Consumer Authentication - What’s in it for Me?
Many merchants with an online presence have been hesitant to implement consumer authentication for a variety of reasons. With the use of ‘3-D Secure’ (3DS, Verified by Visa, MasterCard SecureCode) customers may be more likely to abandon a purchase if they feel the check-out process is too lengthy, many are critical of how 3DS really works, and let’s be honest, most consumers haven’t taken the steps to configure their cards to use 3DS consumer authentication. One benefit of all the recent high profile breaches and fraud may be consumers that are a bit more patient with additional authentication for card not present (CNP) transactions.
For consumers, the benefits are clear, if consumer authentication is widely adopted by merchants (and consumers), fraud is less likely to occur. For merchants, the implementation of consumer authentication for CNP transactions may not be as straight forward as installing new EMV enabled hardware, due to the diversity of choices that exist in the marketplace. However, these authentication solutions have the benefits of reduced fraud, possible increased sales (due to reduction of false declines), and liability shift. For example, ApplePay is using thumb print biometrics to authenticate mobile payments at the point of transaction. The goal of authentication is to qualify the payer without increased transaction times, as long transaction cycles have a high rate of abandonment. Let’s dig into the details of the liability shift.
Card Not Present Liability Shift – Not a Pretty Picture
Liability shift is a hot topic when discussing the upcoming October 2015 date for merchants to support EMV. When you look at descriptions from the card brands on how and when liability shifts for EMV, you get simple pictures and narratives (see the examples from Visa).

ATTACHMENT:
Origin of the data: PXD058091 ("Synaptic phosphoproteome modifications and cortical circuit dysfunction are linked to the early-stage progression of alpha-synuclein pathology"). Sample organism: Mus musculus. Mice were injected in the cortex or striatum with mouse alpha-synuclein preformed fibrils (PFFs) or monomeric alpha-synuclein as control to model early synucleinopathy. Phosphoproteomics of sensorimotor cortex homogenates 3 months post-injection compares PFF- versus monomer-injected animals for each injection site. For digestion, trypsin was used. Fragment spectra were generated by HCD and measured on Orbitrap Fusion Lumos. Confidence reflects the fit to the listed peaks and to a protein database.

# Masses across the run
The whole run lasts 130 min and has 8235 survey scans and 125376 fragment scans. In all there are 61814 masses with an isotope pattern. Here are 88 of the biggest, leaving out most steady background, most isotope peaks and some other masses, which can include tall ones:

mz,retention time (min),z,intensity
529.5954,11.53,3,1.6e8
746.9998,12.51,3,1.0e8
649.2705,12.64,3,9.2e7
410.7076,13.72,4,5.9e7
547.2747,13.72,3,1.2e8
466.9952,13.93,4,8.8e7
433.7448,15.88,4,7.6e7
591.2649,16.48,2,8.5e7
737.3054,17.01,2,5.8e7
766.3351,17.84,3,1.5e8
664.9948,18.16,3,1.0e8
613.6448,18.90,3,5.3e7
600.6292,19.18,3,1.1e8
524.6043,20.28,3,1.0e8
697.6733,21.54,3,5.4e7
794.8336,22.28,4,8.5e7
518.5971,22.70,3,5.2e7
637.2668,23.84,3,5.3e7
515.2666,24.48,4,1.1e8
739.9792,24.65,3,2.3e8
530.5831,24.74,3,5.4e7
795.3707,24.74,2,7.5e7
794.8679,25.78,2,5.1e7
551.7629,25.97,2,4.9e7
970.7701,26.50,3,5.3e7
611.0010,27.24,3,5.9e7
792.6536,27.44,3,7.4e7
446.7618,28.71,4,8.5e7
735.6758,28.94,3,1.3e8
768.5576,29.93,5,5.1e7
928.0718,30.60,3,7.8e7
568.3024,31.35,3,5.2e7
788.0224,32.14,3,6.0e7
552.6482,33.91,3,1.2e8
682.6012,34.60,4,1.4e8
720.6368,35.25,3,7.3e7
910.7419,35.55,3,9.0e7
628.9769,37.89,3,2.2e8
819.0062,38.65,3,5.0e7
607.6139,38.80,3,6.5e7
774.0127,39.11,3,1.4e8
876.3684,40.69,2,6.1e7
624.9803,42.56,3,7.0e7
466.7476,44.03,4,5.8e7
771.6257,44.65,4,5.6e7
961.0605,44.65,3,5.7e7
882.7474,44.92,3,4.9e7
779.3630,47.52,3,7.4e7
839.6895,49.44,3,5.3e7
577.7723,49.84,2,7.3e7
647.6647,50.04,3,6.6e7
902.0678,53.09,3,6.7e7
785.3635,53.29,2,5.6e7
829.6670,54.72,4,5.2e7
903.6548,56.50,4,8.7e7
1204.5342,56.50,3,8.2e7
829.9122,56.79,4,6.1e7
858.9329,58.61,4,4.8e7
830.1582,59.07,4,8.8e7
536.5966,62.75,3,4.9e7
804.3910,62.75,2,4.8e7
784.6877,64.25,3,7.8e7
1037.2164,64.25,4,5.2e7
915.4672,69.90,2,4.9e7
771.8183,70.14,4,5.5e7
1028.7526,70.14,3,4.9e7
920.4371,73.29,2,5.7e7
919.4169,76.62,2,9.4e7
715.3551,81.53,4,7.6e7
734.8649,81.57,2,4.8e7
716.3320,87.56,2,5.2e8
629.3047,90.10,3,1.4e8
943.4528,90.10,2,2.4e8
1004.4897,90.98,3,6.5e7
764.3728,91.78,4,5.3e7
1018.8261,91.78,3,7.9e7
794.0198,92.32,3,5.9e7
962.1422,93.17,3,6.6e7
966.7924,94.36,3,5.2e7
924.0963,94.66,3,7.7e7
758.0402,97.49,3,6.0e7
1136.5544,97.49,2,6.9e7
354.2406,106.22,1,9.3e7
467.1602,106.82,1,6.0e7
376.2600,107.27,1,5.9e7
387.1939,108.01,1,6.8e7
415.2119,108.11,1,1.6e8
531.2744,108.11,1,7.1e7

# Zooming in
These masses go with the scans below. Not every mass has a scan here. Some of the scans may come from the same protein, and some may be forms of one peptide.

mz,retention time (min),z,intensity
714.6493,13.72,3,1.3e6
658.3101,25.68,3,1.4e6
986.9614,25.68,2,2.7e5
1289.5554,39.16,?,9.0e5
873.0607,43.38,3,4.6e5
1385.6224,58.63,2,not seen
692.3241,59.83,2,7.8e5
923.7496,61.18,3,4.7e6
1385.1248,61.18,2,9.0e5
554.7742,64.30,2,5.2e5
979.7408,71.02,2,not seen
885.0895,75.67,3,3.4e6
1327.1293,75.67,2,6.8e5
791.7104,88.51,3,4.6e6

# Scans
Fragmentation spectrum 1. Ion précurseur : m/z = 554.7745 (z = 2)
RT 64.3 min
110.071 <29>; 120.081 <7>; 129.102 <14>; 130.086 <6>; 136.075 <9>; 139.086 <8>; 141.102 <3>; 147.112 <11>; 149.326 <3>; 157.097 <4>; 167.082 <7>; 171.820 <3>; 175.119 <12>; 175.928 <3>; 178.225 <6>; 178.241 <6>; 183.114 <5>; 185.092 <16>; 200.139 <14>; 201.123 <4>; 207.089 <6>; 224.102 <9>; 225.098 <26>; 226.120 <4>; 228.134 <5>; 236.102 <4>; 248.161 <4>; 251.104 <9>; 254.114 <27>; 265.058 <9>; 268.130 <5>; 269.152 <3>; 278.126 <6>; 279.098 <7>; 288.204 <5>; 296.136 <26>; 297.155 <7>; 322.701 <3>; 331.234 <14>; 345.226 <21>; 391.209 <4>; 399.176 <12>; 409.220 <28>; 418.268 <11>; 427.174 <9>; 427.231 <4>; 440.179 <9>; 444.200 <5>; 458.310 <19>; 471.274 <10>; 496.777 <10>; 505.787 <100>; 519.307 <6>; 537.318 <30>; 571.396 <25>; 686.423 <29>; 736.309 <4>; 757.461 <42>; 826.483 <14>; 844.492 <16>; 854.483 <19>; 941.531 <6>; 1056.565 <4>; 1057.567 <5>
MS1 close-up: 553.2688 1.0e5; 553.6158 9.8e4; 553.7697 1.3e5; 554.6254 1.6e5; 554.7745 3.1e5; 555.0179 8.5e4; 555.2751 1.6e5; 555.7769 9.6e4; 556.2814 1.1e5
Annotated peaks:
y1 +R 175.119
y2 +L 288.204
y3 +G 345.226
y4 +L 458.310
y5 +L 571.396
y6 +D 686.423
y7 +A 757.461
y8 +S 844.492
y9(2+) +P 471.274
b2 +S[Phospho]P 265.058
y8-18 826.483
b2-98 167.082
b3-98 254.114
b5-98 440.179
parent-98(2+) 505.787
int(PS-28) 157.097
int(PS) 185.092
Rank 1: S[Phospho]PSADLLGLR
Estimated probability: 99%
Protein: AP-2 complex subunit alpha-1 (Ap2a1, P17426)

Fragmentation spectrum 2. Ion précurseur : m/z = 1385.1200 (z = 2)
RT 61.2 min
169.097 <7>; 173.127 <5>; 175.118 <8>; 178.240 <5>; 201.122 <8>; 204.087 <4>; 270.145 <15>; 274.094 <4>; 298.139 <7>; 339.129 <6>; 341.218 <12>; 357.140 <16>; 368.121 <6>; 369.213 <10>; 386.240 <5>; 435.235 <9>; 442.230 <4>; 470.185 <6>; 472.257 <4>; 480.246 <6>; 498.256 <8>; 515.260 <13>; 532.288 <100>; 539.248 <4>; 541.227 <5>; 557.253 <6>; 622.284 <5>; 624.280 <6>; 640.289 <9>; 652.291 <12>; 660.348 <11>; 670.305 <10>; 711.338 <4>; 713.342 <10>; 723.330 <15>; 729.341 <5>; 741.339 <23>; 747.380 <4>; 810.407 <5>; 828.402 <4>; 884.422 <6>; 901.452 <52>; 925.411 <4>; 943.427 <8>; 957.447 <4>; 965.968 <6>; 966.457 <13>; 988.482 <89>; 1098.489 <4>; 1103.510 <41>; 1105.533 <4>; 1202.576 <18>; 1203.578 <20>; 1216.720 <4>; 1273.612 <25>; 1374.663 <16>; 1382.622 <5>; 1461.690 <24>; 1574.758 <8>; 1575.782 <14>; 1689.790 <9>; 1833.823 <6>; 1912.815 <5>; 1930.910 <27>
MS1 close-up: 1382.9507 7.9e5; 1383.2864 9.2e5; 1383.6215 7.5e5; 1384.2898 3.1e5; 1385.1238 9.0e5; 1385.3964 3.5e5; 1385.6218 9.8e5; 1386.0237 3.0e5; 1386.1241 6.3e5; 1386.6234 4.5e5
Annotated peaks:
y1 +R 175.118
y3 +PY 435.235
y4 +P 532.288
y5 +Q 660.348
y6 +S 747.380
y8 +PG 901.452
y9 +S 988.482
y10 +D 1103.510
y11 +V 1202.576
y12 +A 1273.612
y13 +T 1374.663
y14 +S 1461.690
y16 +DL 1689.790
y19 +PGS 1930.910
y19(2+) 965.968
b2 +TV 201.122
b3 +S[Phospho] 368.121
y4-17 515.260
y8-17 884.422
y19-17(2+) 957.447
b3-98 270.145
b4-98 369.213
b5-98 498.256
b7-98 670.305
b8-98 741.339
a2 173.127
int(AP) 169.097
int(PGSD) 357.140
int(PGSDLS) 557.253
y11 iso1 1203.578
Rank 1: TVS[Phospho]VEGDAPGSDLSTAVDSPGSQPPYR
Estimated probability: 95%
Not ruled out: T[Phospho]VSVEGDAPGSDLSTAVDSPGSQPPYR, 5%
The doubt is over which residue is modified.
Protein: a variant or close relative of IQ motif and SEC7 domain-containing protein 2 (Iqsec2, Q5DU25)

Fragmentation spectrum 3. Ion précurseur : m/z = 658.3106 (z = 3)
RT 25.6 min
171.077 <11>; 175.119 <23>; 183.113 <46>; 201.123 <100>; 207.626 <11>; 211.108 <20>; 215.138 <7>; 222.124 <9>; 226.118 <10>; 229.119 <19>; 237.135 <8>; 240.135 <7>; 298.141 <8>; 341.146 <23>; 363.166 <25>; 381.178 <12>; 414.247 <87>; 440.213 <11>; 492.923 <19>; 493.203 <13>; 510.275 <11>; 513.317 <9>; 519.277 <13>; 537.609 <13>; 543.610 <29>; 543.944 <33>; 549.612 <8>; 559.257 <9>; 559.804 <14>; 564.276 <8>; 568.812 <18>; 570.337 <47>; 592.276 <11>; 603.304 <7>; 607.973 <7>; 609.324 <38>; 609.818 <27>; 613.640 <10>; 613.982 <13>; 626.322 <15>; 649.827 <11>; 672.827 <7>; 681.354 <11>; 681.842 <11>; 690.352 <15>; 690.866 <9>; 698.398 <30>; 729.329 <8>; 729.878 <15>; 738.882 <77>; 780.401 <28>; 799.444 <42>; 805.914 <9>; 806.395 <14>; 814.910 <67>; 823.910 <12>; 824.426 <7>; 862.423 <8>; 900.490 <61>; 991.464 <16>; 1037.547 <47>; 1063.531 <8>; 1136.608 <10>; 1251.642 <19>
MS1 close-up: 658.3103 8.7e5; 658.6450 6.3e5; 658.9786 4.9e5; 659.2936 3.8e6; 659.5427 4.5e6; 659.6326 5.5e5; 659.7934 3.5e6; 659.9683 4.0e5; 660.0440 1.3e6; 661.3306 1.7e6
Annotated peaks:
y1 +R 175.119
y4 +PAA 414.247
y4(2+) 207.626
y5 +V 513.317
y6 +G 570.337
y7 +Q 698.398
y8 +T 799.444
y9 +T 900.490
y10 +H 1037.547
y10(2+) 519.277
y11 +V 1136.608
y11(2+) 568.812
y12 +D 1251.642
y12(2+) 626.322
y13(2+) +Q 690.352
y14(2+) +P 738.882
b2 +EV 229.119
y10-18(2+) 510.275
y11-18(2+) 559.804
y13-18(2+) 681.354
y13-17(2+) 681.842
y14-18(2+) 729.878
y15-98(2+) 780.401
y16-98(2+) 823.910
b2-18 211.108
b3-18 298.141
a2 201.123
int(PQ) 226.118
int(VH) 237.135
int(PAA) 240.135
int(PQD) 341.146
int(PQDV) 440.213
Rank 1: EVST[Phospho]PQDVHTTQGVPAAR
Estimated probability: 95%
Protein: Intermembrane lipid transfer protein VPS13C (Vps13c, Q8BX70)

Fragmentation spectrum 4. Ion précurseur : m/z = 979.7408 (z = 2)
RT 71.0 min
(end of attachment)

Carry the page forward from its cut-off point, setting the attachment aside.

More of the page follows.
For CNP transactions, consumer authentication can be used to shift liability, but the options for when and how to implement authentication are not as straight forward, and merchants walk a fine line to ensure they maintain a positive customer experience. Visa, MasterCard, and American Express all detail the requirements to shift liability for CNP transactions when using consumer authentication, and many of the details are outlined in the card brand chargeback guides. In some cases, they even document a complete authentication guide. Below is an excerpt from the Verified by Visa Implementation Guide:
“Visa has modified the global operating regulations to shift chargeback liability for fraudulent consumer transactions from the acquirer and merchant to the issuer when a merchant submits proof that the transaction was authenticated – or the merchant attempted to authenticate – the cardholder in a Verified by Visa transaction.”
The Value of Consumer Authentication – The Liability Shift Grows Every Day
There is a universal agreement that using EMV reduces card present fraud and it’s a given that merchants will make the change to EMV for card present transactions. It’s also a given, that just as in Europe and Canada, as use of EMV expands, and card present fraud decreases, CNP fraud will explode if consumer authentication is not broadly implemented. In Canada, counterfeit and lost/stolen fraud has decreased by 54% since 2008, which was the inception of EMV in Canada. At the same time, CNP fraud has increased 133%. The consulting group, Aite, estimates in a report created for RSA, that CNP fraud will begin to dramatically increase in 2016 (widespread adoption of EMV), doubling to $6.4 Billion by 2018. Effective implementation of a consumer authentication solution will add security, reduce fraud, and shift chargeback liability from the merchant and onto the card issuer.
What is a Merchant To Do?
Data breaches and fraud are a reality; merchants need to secure card data at every entry point, as well as any stored card data. EMV is a great step to address the problem of card present fraud. A consumer authentication solution is the best way to reduce fraud for CNP transactions, and shift liability to the card brand when fraud does occur. To ensure a merchant has all the right tools in their security toolbox, tokenization should be used to cleanse all card data from the environment. With EMV, consumer authentication, and tokenization, a merchant has a diverse set of security tools that reduces the risk associated with handling payment card data. Stay tuned for our final breakdown of EMV, Consumer Authentication, and Tokenization in our next installment.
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